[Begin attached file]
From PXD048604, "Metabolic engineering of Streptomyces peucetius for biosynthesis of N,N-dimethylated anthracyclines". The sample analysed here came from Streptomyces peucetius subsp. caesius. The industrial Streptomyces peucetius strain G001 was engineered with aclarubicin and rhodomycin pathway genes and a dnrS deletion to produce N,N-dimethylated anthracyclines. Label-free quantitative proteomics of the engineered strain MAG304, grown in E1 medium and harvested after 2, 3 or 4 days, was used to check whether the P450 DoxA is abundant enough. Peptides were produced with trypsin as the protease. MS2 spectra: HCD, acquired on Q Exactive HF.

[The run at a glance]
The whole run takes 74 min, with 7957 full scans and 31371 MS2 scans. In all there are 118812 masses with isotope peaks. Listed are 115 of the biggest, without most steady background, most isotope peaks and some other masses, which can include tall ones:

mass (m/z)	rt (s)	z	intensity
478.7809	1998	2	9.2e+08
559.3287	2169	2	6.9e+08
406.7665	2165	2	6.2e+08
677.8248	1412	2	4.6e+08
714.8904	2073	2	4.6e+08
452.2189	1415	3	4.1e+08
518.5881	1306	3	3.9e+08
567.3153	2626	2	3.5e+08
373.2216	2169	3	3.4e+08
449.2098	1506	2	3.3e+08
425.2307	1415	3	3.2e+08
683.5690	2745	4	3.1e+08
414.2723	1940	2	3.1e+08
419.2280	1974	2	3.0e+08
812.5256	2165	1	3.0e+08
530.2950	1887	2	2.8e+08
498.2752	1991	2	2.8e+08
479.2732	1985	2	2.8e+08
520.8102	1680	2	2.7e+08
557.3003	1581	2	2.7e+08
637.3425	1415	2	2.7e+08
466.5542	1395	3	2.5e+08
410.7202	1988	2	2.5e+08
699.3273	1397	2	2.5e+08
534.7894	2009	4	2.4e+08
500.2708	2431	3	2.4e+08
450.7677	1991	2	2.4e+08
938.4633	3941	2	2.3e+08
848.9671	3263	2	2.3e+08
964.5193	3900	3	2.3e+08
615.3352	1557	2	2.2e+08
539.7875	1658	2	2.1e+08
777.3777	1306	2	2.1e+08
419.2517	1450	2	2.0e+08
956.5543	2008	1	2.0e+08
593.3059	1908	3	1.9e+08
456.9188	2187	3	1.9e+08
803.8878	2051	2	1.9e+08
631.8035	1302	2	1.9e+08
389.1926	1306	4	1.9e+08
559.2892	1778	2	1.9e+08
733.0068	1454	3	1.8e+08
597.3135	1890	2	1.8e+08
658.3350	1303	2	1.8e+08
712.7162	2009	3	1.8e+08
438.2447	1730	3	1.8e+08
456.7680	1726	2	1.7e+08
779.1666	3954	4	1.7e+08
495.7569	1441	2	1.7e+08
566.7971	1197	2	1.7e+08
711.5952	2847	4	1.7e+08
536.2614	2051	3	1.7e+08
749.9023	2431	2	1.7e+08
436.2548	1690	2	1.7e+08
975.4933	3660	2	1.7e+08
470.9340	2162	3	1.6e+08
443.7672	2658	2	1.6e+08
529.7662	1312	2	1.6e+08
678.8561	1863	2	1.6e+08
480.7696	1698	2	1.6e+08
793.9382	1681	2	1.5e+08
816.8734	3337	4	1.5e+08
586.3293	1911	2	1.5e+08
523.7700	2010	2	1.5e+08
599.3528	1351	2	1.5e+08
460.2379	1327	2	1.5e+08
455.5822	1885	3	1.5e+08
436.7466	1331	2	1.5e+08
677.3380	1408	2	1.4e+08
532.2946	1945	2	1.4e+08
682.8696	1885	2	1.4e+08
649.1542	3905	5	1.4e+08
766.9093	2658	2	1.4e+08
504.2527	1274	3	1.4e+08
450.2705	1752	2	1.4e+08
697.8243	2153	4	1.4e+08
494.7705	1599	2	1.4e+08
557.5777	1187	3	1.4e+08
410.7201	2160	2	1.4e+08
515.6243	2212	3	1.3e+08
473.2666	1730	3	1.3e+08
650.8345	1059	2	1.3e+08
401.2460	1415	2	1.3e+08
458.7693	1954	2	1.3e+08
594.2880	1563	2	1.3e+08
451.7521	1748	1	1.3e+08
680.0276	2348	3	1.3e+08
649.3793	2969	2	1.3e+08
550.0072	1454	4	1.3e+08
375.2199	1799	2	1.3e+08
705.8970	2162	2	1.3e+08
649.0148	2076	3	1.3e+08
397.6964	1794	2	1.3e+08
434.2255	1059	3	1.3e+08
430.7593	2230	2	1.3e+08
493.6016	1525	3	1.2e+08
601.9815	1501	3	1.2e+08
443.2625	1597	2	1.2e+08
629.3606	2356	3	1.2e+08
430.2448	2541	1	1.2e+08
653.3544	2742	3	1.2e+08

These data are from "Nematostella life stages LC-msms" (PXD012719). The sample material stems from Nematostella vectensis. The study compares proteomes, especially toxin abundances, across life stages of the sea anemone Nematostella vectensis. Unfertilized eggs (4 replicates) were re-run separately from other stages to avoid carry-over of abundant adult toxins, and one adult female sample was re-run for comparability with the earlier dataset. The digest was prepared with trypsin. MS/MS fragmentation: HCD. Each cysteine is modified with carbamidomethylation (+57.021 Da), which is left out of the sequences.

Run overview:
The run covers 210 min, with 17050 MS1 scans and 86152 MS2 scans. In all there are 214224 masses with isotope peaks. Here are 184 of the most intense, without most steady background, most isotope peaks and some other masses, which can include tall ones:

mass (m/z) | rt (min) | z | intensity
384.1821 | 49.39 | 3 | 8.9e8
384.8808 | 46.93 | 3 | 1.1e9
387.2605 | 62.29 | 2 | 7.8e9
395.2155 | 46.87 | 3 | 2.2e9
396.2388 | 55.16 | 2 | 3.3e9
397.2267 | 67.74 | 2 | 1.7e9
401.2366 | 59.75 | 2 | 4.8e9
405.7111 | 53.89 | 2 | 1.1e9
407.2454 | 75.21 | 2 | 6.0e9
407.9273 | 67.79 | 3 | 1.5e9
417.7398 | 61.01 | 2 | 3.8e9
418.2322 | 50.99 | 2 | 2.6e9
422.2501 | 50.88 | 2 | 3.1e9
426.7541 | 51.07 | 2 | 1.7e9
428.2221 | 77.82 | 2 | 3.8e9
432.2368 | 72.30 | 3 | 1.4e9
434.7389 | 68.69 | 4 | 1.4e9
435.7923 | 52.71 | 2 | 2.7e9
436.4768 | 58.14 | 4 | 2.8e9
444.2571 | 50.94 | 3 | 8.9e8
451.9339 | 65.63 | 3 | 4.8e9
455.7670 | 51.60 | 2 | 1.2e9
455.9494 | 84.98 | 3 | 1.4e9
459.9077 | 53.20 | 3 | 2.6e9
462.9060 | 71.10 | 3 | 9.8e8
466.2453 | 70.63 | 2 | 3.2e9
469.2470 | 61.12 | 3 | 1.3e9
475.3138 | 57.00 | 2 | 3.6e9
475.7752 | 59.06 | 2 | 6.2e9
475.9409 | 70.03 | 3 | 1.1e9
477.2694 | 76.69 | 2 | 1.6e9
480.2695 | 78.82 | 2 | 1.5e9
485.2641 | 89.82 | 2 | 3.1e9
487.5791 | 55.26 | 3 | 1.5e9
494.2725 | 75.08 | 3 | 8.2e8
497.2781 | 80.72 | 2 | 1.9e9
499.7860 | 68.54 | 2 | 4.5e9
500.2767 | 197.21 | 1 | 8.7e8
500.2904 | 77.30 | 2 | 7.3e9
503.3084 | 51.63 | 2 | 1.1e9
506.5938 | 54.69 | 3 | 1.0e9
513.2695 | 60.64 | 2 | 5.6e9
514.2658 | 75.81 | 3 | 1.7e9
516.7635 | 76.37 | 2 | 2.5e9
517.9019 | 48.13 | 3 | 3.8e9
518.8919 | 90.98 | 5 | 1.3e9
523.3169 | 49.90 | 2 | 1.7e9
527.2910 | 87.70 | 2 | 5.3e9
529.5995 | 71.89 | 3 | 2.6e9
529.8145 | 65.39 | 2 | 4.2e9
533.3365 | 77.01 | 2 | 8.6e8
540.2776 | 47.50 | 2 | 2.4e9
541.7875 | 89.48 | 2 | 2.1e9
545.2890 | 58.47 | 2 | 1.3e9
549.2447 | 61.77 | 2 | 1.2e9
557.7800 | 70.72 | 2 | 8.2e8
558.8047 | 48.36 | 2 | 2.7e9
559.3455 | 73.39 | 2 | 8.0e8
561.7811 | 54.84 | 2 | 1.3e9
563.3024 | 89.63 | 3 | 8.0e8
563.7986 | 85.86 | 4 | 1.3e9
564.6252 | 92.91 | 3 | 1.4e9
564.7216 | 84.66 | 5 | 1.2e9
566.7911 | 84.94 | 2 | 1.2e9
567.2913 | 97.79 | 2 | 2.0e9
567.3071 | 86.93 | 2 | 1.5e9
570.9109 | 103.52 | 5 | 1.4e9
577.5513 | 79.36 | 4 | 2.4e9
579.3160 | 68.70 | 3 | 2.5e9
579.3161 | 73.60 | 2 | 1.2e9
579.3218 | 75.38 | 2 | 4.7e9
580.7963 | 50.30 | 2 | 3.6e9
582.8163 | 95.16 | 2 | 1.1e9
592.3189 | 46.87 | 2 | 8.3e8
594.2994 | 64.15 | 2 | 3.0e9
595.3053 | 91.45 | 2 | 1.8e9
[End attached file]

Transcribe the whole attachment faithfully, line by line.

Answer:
From PXD048604, "Metabolic engineering of Streptomyces peucetius for biosynthesis of N,N-dimethylated anthracyclines". The sample analysed here came from Streptomyces peucetius subsp. caesius. The industrial Streptomyces peucetius strain G001 was engineered with aclarubicin and rhodomycin pathway genes and a dnrS deletion to produce N,N-dimethylated anthracyclines. Label-free quantitative proteomics of the engineered strain MAG304, grown in E1 medium and harvested after 2, 3 or 4 days, was used to check whether the P450 DoxA is abundant enough. Peptides were produced with trypsin as the protease. MS2 spectra: HCD, acquired on Q Exactive HF.

[The run at a glance]
The whole run takes 74 min, with 7957 full scans and 31371 MS2 scans. In all there are 118812 masses with isotope peaks. Listed are 115 of the biggest, without most steady background, most isotope peaks and some other masses, which can include tall ones:

mass (m/z)	rt (s)	z	intensity
478.7809	1998	2	9.2e+08
559.3287	2169	2	6.9e+08
406.7665	2165	2	6.2e+08
677.8248	1412	2	4.6e+08
714.8904	2073	2	4.6e+08
452.2189	1415	3	4.1e+08
518.5881	1306	3	3.9e+08
567.3153	2626	2	3.5e+08
373.2216	2169	3	3.4e+08
449.2098	1506	2	3.3e+08
425.2307	1415	3	3.2e+08
683.5690	2745	4	3.1e+08
414.2723	1940	2	3.1e+08
419.2280	1974	2	3.0e+08
812.5256	2165	1	3.0e+08
530.2950	1887	2	2.8e+08
498.2752	1991	2	2.8e+08
479.2732	1985	2	2.8e+08
520.8102	1680	2	2.7e+08
557.3003	1581	2	2.7e+08
637.3425	1415	2	2.7e+08
466.5542	1395	3	2.5e+08
410.7202	1988	2	2.5e+08
699.3273	1397	2	2.5e+08
534.7894	2009	4	2.4e+08
500.2708	2431	3	2.4e+08
450.7677	1991	2	2.4e+08
938.4633	3941	2	2.3e+08
848.9671	3263	2	2.3e+08
964.5193	3900	3	2.3e+08
615.3352	1557	2	2.2e+08
539.7875	1658	2	2.1e+08
777.3777	1306	2	2.1e+08
419.2517	1450	2	2.0e+08
956.5543	2008	1	2.0e+08
593.3059	1908	3	1.9e+08
456.9188	2187	3	1.9e+08
803.8878	2051	2	1.9e+08
631.8035	1302	2	1.9e+08
389.1926	1306	4	1.9e+08
559.2892	1778	2	1.9e+08
733.0068	1454	3	1.8e+08
597.3135	1890	2	1.8e+08
658.3350	1303	2	1.8e+08
712.7162	2009	3	1.8e+08
438.2447	1730	3	1.8e+08
456.7680	1726	2	1.7e+08
779.1666	3954	4	1.7e+08
495.7569	1441	2	1.7e+08
566.7971	1197	2	1.7e+08
711.5952	2847	4	1.7e+08
536.2614	2051	3	1.7e+08
749.9023	2431	2	1.7e+08
436.2548	1690	2	1.7e+08
975.4933	3660	2	1.7e+08
470.9340	2162	3	1.6e+08
443.7672	2658	2	1.6e+08
529.7662	1312	2	1.6e+08
678.8561	1863	2	1.6e+08
480.7696	1698	2	1.6e+08
793.9382	1681	2	1.5e+08
816.8734	3337	4	1.5e+08
586.3293	1911	2	1.5e+08
523.7700	2010	2	1.5e+08
599.3528	1351	2	1.5e+08
460.2379	1327	2	1.5e+08
455.5822	1885	3	1.5e+08
436.7466	1331	2	1.5e+08
677.3380	1408	2	1.4e+08
532.2946	1945	2	1.4e+08
682.8696	1885	2	1.4e+08
649.1542	3905	5	1.4e+08
766.9093	2658	2	1.4e+08
504.2527	1274	3	1.4e+08
450.2705	1752	2	1.4e+08
697.8243	2153	4	1.4e+08
494.7705	1599	2	1.4e+08
557.5777	1187	3	1.4e+08
410.7201	2160	2	1.4e+08
515.6243	2212	3	1.3e+08
473.2666	1730	3	1.3e+08
650.8345	1059	2	1.3e+08
401.2460	1415	2	1.3e+08
458.7693	1954	2	1.3e+08
594.2880	1563	2	1.3e+08
451.7521	1748	1	1.3e+08
680.0276	2348	3	1.3e+08
649.3793	2969	2	1.3e+08
550.0072	1454	4	1.3e+08
375.2199	1799	2	1.3e+08
705.8970	2162	2	1.3e+08
649.0148	2076	3	1.3e+08
397.6964	1794	2	1.3e+08
434.2255	1059	3	1.3e+08
430.7593	2230	2	1.3e+08
493.6016	1525	3	1.2e+08
601.9815	1501	3	1.2e+08
443.2625	1597	2	1.2e+08
629.3606	2356	3	1.2e+08
430.2448	2541	1	1.2e+08
653.3544	2742	3	1.2e+08

These data are from "Nematostella life stages LC-msms" (PXD012719). The sample material stems from Nematostella vectensis. The study compares proteomes, especially toxin abundances, across life stages of the sea anemone Nematostella vectensis. Unfertilized eggs (4 replicates) were re-run separately from other stages to avoid carry-over of abundant adult toxins, and one adult female sample was re-run for comparability with the earlier dataset. The digest was prepared with trypsin. MS/MS fragmentation: HCD. Each cysteine is modified with carbamidomethylation (+57.021 Da), which is left out of the sequences.

Run overview:
The run covers 210 min, with 17050 MS1 scans and 86152 MS2 scans. In all there are 214224 masses with isotope peaks. Here are 184 of the most intense, without most steady background, most isotope peaks and some other masses, which can include tall ones:

mass (m/z) | rt (min) | z | intensity
384.1821 | 49.39 | 3 | 8.9e8
384.8808 | 46.93 | 3 | 1.1e9
387.2605 | 62.29 | 2 | 7.8e9
395.2155 | 46.87 | 3 | 2.2e9
396.2388 | 55.16 | 2 | 3.3e9
397.2267 | 67.74 | 2 | 1.7e9
401.2366 | 59.75 | 2 | 4.8e9
405.7111 | 53.89 | 2 | 1.1e9
407.2454 | 75.21 | 2 | 6.0e9
407.9273 | 67.79 | 3 | 1.5e9
417.7398 | 61.01 | 2 | 3.8e9
418.2322 | 50.99 | 2 | 2.6e9
422.2501 | 50.88 | 2 | 3.1e9
426.7541 | 51.07 | 2 | 1.7e9
428.2221 | 77.82 | 2 | 3.8e9
432.2368 | 72.30 | 3 | 1.4e9
434.7389 | 68.69 | 4 | 1.4e9
435.7923 | 52.71 | 2 | 2.7e9
436.4768 | 58.14 | 4 | 2.8e9
444.2571 | 50.94 | 3 | 8.9e8
451.9339 | 65.63 | 3 | 4.8e9
455.7670 | 51.60 | 2 | 1.2e9
455.9494 | 84.98 | 3 | 1.4e9
459.9077 | 53.20 | 3 | 2.6e9
462.9060 | 71.10 | 3 | 9.8e8
466.2453 | 70.63 | 2 | 3.2e9
469.2470 | 61.12 | 3 | 1.3e9
475.3138 | 57.00 | 2 | 3.6e9
475.7752 | 59.06 | 2 | 6.2e9
475.9409 | 70.03 | 3 | 1.1e9
477.2694 | 76.69 | 2 | 1.6e9
480.2695 | 78.82 | 2 | 1.5e9
485.2641 | 89.82 | 2 | 3.1e9
487.5791 | 55.26 | 3 | 1.5e9
494.2725 | 75.08 | 3 | 8.2e8
497.2781 | 80.72 | 2 | 1.9e9
499.7860 | 68.54 | 2 | 4.5e9
500.2767 | 197.21 | 1 | 8.7e8
500.2904 | 77.30 | 2 | 7.3e9
503.3084 | 51.63 | 2 | 1.1e9
506.5938 | 54.69 | 3 | 1.0e9
513.2695 | 60.64 | 2 | 5.6e9
514.2658 | 75.81 | 3 | 1.7e9
516.7635 | 76.37 | 2 | 2.5e9
517.9019 | 48.13 | 3 | 3.8e9
518.8919 | 90.98 | 5 | 1.3e9
523.3169 | 49.90 | 2 | 1.7e9
527.2910 | 87.70 | 2 | 5.3e9
529.5995 | 71.89 | 3 | 2.6e9
529.8145 | 65.39 | 2 | 4.2e9
533.3365 | 77.01 | 2 | 8.6e8
540.2776 | 47.50 | 2 | 2.4e9
541.7875 | 89.48 | 2 | 2.1e9
545.2890 | 58.47 | 2 | 1.3e9
549.2447 | 61.77 | 2 | 1.2e9
557.7800 | 70.72 | 2 | 8.2e8
558.8047 | 48.36 | 2 | 2.7e9
559.3455 | 73.39 | 2 | 8.0e8
561.7811 | 54.84 | 2 | 1.3e9
563.3024 | 89.63 | 3 | 8.0e8
563.7986 | 85.86 | 4 | 1.3e9
564.6252 | 92.91 | 3 | 1.4e9
564.7216 | 84.66 | 5 | 1.2e9
566.7911 | 84.94 | 2 | 1.2e9
567.2913 | 97.79 | 2 | 2.0e9
567.3071 | 86.93 | 2 | 1.5e9
570.9109 | 103.52 | 5 | 1.4e9
577.5513 | 79.36 | 4 | 2.4e9
579.3160 | 68.70 | 3 | 2.5e9
579.3161 | 73.60 | 2 | 1.2e9
579.3218 | 75.38 | 2 | 4.7e9
580.7963 | 50.30 | 2 | 3.6e9
582.8163 | 95.16 | 2 | 1.1e9
592.3189 | 46.87 | 2 | 8.3e8
594.2994 | 64.15 | 2 | 3.0e9
595.3053 | 91.45 | 2 | 1.8e9